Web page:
Heavy smoking negatively affects bone healing around implants, study says
Wednesday, March 29, 2017
A recent study by a team at Xi'an Jiaotong University in China has shown that heavy smoking can be detrimental to bone healing following implant surgery. Researchers from the University's First Affiliated Hospital concluded that while heavy smoking does not necessarily cause implants to fail, it does increase healing time.
The study’s goal was to evaluate implant stability in heavy smokers receiving implants to the lower jaw. Previous studies have shown that the success rate of mandibular implants was often adversely affected by heavy smoking. There were 32 patients in the study, aged 25–65, all of whom required dental implants. They were divided into non-smokers and heavy smokers. The heavy-smoking group were defined as those who smoked at least 20 cigarettes a day and who had been smoking for at least 10 years.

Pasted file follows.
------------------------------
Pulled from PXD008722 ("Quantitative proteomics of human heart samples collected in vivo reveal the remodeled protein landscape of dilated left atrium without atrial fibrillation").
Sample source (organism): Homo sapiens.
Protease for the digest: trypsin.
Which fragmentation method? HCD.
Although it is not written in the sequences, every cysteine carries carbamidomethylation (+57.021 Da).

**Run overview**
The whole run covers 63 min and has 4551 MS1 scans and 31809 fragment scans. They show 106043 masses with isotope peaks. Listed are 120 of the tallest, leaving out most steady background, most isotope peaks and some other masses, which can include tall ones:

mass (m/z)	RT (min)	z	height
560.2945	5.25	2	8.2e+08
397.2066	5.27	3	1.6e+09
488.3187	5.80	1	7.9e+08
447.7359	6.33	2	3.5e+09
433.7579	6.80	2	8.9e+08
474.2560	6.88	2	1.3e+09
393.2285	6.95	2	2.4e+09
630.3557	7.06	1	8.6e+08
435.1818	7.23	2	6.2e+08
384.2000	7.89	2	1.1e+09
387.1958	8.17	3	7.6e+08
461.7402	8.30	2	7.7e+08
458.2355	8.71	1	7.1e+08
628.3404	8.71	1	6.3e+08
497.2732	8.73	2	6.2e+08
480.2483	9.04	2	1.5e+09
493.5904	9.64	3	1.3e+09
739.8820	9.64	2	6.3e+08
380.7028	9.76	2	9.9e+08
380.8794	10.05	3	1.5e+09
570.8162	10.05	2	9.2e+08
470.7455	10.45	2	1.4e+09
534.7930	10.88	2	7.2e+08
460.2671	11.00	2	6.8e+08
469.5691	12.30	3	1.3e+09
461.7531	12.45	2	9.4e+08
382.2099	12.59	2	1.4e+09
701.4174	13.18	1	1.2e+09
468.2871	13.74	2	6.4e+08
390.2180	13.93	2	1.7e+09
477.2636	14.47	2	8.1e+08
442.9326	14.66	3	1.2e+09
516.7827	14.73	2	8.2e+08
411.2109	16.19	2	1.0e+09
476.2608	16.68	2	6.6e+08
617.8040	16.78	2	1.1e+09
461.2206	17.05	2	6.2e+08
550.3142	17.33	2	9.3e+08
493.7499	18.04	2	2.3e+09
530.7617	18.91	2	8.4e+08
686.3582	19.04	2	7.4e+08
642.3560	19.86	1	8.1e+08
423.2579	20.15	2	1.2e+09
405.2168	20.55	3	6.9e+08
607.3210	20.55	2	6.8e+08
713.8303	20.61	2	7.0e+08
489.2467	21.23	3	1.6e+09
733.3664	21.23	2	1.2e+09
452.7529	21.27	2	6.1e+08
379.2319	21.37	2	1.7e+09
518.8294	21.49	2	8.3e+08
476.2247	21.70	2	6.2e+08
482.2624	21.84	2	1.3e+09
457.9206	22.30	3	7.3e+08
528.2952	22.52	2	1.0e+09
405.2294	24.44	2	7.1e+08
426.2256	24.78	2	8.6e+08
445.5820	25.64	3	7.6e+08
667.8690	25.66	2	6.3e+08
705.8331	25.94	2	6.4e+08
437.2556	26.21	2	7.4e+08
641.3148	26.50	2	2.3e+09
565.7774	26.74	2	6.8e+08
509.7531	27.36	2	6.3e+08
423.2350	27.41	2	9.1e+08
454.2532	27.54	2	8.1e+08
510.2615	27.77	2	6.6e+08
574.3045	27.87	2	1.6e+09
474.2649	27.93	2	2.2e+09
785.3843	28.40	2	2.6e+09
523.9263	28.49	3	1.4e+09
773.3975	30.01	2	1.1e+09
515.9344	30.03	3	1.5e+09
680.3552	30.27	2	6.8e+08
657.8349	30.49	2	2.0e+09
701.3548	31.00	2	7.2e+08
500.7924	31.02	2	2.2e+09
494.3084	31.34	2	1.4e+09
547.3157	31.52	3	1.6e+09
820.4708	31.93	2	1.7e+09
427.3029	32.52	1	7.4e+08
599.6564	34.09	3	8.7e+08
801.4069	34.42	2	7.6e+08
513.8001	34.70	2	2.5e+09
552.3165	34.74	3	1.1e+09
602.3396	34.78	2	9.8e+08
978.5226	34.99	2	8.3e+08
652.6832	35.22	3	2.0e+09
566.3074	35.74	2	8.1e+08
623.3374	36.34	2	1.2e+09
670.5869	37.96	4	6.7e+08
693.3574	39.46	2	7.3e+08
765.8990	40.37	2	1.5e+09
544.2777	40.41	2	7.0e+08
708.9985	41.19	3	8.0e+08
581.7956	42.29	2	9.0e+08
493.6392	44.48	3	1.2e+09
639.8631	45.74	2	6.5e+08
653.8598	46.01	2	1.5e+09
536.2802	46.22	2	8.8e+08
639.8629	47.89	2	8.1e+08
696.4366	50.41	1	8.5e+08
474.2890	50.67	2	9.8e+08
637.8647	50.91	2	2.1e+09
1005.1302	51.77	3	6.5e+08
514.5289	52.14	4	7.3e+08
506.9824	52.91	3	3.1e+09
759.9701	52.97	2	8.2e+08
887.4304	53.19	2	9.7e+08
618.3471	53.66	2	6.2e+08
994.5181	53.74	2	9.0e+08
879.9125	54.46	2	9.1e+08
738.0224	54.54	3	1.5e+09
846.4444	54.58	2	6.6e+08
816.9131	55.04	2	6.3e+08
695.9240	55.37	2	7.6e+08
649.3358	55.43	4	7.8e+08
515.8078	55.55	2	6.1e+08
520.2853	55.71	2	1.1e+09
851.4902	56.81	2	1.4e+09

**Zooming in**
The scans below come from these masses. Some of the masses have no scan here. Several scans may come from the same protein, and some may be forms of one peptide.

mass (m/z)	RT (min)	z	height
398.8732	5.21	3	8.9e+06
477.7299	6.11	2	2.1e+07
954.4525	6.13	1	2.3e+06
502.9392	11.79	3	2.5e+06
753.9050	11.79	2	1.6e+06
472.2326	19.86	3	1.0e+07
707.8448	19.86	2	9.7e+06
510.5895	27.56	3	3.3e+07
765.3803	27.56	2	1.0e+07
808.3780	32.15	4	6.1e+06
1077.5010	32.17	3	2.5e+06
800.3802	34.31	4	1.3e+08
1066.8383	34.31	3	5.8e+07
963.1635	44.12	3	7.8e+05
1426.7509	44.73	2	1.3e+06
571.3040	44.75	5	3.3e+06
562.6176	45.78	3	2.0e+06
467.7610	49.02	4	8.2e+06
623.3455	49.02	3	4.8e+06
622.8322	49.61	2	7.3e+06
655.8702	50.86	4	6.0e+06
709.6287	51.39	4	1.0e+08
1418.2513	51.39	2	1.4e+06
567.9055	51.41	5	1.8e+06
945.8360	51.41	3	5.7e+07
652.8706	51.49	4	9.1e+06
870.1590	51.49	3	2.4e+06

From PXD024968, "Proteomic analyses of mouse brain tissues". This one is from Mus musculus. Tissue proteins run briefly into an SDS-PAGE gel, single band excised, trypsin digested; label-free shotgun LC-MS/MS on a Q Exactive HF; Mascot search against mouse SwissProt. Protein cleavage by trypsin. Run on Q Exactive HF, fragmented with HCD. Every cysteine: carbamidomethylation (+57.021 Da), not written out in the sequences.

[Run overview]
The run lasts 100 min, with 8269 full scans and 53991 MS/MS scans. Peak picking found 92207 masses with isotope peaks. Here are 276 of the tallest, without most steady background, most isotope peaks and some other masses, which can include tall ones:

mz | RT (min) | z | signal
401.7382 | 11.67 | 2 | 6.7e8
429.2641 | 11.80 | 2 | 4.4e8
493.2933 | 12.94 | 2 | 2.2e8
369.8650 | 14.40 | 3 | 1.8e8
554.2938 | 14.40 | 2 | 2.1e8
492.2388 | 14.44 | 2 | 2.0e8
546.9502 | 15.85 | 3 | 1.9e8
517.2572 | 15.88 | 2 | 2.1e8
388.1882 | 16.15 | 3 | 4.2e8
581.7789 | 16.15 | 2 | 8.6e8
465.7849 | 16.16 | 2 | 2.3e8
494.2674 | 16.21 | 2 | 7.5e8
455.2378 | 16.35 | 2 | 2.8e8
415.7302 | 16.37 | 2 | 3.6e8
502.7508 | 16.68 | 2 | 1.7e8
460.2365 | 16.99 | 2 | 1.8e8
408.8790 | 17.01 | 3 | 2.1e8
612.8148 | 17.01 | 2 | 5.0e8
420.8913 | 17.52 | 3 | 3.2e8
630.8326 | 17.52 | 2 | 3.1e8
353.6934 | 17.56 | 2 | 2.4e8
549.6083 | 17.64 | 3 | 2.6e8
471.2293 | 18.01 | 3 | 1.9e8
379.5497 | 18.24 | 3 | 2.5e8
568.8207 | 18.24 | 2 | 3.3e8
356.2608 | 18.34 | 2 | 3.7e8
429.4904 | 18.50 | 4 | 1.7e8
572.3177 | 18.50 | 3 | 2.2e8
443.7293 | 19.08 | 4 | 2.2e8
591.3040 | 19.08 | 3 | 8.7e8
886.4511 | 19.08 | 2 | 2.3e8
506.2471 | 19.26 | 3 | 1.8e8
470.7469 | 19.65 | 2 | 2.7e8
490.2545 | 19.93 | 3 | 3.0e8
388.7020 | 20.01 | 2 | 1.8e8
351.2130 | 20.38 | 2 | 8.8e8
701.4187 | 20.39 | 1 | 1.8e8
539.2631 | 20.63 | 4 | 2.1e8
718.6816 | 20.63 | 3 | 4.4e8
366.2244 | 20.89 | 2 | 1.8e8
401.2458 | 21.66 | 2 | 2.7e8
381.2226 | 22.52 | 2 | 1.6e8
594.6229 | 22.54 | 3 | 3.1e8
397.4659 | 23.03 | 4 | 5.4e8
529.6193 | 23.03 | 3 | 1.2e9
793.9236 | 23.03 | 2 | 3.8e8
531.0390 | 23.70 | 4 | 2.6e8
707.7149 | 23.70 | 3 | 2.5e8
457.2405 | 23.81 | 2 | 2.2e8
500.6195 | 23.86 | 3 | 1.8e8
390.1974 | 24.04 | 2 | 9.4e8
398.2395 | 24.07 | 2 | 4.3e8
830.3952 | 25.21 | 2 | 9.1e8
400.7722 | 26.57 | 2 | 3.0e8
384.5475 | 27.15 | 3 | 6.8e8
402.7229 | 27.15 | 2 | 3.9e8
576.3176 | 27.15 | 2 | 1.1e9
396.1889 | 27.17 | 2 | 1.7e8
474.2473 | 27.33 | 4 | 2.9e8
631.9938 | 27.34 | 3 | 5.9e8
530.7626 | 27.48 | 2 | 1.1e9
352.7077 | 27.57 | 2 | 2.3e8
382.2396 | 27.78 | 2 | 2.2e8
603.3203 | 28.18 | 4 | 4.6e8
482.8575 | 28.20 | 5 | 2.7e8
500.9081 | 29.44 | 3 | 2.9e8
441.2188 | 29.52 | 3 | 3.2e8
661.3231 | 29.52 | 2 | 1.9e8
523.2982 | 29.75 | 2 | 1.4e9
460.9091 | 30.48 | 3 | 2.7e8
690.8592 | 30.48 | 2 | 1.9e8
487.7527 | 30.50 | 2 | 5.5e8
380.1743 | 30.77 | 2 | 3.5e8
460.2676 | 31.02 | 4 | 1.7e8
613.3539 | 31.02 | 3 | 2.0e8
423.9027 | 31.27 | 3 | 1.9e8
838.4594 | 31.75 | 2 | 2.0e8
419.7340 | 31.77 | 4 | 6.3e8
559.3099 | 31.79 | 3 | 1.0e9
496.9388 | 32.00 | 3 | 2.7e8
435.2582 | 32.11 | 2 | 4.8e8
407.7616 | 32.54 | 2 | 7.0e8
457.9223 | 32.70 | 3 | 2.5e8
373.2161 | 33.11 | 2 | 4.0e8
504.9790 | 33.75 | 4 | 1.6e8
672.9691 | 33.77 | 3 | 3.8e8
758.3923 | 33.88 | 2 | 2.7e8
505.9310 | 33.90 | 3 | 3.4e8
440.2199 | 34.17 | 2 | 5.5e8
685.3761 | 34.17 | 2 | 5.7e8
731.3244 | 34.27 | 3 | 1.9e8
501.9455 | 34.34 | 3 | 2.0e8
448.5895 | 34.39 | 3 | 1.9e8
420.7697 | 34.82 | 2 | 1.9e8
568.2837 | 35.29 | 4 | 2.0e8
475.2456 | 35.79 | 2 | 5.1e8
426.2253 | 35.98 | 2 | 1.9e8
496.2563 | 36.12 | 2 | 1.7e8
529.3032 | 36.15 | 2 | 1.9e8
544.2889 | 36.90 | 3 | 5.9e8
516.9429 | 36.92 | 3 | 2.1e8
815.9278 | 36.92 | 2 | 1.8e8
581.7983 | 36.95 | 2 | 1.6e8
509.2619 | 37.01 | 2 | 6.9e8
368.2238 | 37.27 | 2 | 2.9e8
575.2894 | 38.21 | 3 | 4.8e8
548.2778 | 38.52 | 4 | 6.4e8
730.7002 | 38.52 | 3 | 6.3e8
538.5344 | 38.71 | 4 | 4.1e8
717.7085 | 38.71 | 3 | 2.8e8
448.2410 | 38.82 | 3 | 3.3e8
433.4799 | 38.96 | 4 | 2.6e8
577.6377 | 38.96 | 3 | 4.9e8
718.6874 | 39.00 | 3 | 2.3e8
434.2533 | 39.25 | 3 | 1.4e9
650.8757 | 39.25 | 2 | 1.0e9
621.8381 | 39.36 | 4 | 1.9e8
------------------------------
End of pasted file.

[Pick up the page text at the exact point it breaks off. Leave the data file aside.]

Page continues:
The researchers observed that implant stability decreased during the first two weeks following surgery for both groups of patients. After the second week, the non-smokers’ implants began to show signs of stabilisation. However, it wasn’t until after the third week that the smokers’ implants started to become more stable and integrate into the lower jaw.
Although all of the implants could be considered successful, the heavy smokers experienced further problems later on. These included greater bone loss around the implants and larger soft-tissue pockets when compared to non-smokers.
The study concluded that while smoking did not seem to affect the overall osseointegration of an implant, it did decrease healing speed. The researchers suggest that dentists should adapt their treatment schedule when treating patients who are heavy smokers. The study was published in the Journal of Oral Implantology.